Ponemon Institute’s 2019 Global State of Cybersecurity in Small and Medium-Sized Businesses, sponsored by Keeper Security, found that the cyberthreat environment is becoming more dangerous worldwide. Cyberattacks became increasingly frequent, sophisticated, and destructive throughout 2019, and there’s no reason to believe that things will improve in 2020.
1. Social engineering
Why would a criminal bother breaking into a building if they can simply walk through the front door? Cybercriminals take the same approach when breaching enterprise networks. Even the most sophisticated intrusion detection system is no match for a malicious actor with a stolen password, usually obtained through a social engineering scheme. That’s why phishing (57%), compromised/stolen devices (33%), and credential theft (30%) ranked among the top cyberattacks reported in the Ponemon study, and stolen or compromised employee passwords was listed as a major pain point by 70% of respondents.
Ransomware encrypts files on a victim’s system, locking them out until the victim pays a ransom, usually in bitcoin. However, paying up doesn’t guarantee that you’ll be able to get back into your files, which is why most law enforcement agencies advise against paying ransoms. The financial fallout from ransomware attacks is steadily worsening; Cybersecurity Ventures estimates that it will cost businesses worldwide USD $11.5 billion in 2019 and $20 billion by 2021. According to the U.S. Federal Bureau of Investigation (FBI), ransomware attacks are becoming more targeted, and one of the most popular methods for infecting a system is through a phishing email.
3. Security risks from IoT devices
There are now more IoT devices than there are humans on Earth, but with no uniform set of security standards, smart devices are ripping a gaping hole in enterprise cybersecurity posture. Eighty percent of respondents to the Ponemon survey admitted that an IoT security breach could be “catastrophic” to their organizations, but only 24% are trying to minimize the risks through educating and informing employees and third-party vendors about smart device security.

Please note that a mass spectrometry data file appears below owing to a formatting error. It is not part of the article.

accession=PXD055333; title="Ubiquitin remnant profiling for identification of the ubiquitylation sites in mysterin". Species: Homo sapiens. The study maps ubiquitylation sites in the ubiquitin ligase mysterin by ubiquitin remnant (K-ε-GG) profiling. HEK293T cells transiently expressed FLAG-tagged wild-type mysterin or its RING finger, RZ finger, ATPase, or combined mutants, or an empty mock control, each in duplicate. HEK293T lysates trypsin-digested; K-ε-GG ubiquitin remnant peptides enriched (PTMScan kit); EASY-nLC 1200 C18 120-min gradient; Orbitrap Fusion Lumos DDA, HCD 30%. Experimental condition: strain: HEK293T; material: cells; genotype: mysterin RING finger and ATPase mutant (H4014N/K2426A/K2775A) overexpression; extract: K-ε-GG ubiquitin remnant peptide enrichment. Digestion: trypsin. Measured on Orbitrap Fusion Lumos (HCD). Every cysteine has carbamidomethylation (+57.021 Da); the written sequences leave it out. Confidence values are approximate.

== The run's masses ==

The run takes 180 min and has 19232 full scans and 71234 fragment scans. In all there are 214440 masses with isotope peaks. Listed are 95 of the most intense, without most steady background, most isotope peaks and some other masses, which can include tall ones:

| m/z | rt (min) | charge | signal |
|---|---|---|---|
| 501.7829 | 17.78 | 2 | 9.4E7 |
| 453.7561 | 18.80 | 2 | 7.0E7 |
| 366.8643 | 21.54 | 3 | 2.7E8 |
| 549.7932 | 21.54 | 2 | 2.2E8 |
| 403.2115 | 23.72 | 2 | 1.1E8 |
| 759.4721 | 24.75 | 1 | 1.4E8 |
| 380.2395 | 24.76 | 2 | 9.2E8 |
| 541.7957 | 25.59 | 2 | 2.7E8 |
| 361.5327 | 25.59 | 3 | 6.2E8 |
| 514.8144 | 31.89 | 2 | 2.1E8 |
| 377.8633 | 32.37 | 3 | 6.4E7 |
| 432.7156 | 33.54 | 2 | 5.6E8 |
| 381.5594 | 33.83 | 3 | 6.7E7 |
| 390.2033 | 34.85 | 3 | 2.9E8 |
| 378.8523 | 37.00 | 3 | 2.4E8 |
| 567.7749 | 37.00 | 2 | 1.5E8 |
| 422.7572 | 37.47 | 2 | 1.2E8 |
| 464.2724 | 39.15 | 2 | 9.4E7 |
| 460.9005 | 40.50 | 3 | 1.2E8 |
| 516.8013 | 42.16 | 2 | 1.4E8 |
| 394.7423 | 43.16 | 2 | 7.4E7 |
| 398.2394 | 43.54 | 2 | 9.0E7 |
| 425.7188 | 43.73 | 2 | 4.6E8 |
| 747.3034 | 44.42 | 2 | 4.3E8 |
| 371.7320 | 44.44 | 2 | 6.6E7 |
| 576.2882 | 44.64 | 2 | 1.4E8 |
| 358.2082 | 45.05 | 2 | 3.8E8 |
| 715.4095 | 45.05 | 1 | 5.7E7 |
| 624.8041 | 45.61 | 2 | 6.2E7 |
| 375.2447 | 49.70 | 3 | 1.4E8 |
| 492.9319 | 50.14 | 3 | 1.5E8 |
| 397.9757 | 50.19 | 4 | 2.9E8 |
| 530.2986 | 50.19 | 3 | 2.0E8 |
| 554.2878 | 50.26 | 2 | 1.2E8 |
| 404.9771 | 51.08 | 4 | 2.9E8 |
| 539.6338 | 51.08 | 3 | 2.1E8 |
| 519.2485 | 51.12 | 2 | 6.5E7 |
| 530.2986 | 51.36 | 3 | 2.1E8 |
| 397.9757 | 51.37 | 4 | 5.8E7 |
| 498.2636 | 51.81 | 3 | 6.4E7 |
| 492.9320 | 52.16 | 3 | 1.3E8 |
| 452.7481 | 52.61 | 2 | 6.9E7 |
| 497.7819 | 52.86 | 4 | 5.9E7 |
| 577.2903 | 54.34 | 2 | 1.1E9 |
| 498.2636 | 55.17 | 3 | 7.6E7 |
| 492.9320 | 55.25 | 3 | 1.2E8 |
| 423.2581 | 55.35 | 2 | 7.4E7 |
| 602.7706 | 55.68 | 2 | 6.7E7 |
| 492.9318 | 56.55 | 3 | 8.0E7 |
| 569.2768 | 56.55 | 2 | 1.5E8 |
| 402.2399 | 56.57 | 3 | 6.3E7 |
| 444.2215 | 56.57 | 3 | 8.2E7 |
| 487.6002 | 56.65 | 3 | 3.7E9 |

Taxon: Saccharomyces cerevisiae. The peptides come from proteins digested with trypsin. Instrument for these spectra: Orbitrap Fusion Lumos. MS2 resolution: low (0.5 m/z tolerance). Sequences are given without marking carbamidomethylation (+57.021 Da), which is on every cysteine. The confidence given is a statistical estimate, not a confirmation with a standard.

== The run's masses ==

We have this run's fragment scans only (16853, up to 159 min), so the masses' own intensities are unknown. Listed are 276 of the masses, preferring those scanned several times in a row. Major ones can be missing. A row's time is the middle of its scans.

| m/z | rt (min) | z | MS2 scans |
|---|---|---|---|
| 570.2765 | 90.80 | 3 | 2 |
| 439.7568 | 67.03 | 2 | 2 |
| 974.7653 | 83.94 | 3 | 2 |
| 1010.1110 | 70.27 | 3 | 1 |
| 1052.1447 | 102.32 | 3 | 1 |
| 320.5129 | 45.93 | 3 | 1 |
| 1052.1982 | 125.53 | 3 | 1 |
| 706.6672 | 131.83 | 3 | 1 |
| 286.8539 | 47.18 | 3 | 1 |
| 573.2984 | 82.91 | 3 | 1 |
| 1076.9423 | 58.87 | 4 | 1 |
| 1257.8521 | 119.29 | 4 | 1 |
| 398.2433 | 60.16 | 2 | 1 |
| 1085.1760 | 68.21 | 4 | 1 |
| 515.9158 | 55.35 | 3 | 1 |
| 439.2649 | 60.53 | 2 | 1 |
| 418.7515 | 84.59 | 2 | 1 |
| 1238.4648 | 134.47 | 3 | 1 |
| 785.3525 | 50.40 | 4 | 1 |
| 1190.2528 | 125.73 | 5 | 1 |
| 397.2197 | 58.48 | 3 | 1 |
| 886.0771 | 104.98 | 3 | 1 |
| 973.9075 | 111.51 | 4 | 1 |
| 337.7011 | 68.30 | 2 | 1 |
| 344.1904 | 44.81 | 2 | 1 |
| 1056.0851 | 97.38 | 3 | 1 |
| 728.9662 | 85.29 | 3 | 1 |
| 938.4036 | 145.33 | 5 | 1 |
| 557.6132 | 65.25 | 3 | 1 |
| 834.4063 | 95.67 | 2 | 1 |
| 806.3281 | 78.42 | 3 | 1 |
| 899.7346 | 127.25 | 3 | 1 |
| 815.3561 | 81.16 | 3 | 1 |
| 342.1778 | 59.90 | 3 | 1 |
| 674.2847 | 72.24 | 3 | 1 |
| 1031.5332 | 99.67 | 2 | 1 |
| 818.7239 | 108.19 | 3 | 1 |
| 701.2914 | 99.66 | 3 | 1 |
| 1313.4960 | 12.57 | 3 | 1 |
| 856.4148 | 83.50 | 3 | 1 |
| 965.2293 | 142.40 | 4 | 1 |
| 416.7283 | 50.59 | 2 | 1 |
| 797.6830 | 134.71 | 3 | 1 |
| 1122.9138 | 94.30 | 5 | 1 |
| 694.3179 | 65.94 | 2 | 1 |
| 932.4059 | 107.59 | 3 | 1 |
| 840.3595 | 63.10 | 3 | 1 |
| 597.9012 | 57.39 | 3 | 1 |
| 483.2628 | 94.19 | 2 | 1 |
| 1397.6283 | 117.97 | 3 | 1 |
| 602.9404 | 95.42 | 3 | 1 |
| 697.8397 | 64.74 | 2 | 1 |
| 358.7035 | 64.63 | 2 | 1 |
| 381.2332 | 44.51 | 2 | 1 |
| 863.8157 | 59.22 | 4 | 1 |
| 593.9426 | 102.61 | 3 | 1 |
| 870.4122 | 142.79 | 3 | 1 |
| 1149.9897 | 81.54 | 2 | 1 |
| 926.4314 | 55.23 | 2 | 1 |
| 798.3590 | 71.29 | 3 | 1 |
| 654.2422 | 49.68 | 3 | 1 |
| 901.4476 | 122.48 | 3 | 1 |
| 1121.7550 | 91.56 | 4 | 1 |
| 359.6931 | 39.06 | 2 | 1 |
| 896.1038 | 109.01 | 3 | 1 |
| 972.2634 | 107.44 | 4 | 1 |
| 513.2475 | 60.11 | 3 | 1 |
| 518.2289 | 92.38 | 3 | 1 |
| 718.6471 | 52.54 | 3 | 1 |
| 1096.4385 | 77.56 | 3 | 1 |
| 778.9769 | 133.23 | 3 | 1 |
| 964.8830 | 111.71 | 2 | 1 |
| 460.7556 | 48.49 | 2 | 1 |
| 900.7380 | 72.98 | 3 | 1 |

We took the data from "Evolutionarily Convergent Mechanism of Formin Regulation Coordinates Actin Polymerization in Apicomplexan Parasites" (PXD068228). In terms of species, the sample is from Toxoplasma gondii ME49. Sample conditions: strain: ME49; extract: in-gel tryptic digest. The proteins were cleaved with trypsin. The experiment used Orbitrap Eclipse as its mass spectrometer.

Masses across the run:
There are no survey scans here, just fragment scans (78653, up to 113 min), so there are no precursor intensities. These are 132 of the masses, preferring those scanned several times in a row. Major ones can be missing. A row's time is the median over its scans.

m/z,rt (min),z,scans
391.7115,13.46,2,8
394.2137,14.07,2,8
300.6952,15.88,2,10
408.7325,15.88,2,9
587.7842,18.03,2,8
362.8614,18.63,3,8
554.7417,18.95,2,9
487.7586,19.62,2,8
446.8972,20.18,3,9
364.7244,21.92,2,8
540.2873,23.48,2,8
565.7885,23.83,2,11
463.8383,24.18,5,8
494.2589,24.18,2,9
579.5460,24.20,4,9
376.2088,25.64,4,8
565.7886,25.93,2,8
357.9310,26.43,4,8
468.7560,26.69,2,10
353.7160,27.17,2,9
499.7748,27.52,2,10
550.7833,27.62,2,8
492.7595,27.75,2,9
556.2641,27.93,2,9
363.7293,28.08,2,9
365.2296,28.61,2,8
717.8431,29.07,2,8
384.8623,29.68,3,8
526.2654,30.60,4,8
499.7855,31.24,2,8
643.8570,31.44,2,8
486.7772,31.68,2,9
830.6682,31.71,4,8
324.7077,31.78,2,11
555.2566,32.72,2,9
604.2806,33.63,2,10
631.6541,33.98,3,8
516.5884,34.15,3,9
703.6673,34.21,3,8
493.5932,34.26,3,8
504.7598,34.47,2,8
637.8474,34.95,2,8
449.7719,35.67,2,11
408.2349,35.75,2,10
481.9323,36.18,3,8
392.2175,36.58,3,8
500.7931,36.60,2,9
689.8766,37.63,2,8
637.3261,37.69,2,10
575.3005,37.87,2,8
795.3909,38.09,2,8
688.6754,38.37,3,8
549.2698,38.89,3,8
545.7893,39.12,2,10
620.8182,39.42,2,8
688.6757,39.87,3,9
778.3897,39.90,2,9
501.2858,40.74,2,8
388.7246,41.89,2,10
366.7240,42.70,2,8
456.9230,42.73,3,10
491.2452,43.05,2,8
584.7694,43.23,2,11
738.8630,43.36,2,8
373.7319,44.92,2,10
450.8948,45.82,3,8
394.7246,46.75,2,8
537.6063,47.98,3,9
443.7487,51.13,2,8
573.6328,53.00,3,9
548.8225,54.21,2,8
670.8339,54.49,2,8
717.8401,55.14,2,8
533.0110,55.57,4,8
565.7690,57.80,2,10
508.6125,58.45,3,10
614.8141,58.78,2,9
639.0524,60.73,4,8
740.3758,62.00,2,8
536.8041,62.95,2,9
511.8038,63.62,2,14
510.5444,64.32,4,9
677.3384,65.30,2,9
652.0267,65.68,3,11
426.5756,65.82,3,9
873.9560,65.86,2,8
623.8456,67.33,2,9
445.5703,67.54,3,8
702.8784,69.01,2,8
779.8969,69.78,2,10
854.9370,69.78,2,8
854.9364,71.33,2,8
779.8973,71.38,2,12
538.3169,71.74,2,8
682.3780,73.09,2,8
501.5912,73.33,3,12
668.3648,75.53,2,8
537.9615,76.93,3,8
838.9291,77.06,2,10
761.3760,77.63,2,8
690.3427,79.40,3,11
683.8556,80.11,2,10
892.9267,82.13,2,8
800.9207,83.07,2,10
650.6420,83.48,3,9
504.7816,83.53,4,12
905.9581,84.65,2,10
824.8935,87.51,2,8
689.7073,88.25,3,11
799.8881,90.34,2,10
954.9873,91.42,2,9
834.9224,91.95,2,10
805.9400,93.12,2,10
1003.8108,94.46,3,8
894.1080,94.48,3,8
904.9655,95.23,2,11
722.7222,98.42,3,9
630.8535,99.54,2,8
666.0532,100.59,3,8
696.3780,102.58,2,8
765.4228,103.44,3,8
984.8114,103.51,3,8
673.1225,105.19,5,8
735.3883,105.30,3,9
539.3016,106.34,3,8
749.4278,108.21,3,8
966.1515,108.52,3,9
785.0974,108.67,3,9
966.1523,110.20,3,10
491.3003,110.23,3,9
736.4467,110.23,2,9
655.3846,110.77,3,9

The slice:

4. Cloud misconfigurations
Public cloud services are more secure than on-prem data centers — but only if they’re configured correctly. Unfortunately, barely a day goes by without disclosure of yet another major enterprise cloud breach, usually due to a misconfiguration on the part of the cloud customer. The Capital One breach, which compromised 100 million customer accounts and credit applications, happened because of a misconfigured web application firewall (WAF). Since an estimated 99% of cloud misconfigurations go unreported, we can expect the stream of breach disclosures to remain steady throughout 2020.
5. GDPR compliance
Any company that does business with EU citizens must comply with the General Data Protection Regulation (GDPR), even if they have no locations in the EU, making it a de facto international law. The GDPR went into effect in 2018, and enforcement was in full swing this year. British Airways and Marriott International got slapped with enormous fines for running afoul of the GDPR, Microsoft is currently under investigation by EU data authorities, and investigations into Facebook and Twitter recently concluded. While violations by multinationals make headlines, GDPR compliance is an issue for small and medium-sized enterprises as well; 83% of respondents to the Ponemon survey reported being subject to the GDPR, but 39% admitted that their organizations’ compliance levels were lacking.
With October being National Cybersecurity Awareness Month in the U.S. and CyberSecMonth in Europe, it’s a good time to look at top challenges that global businesses of all sizes are facing as we head into the second decade of the millennium. To find out more about the latest cybersecurity trends, download our exclusive report.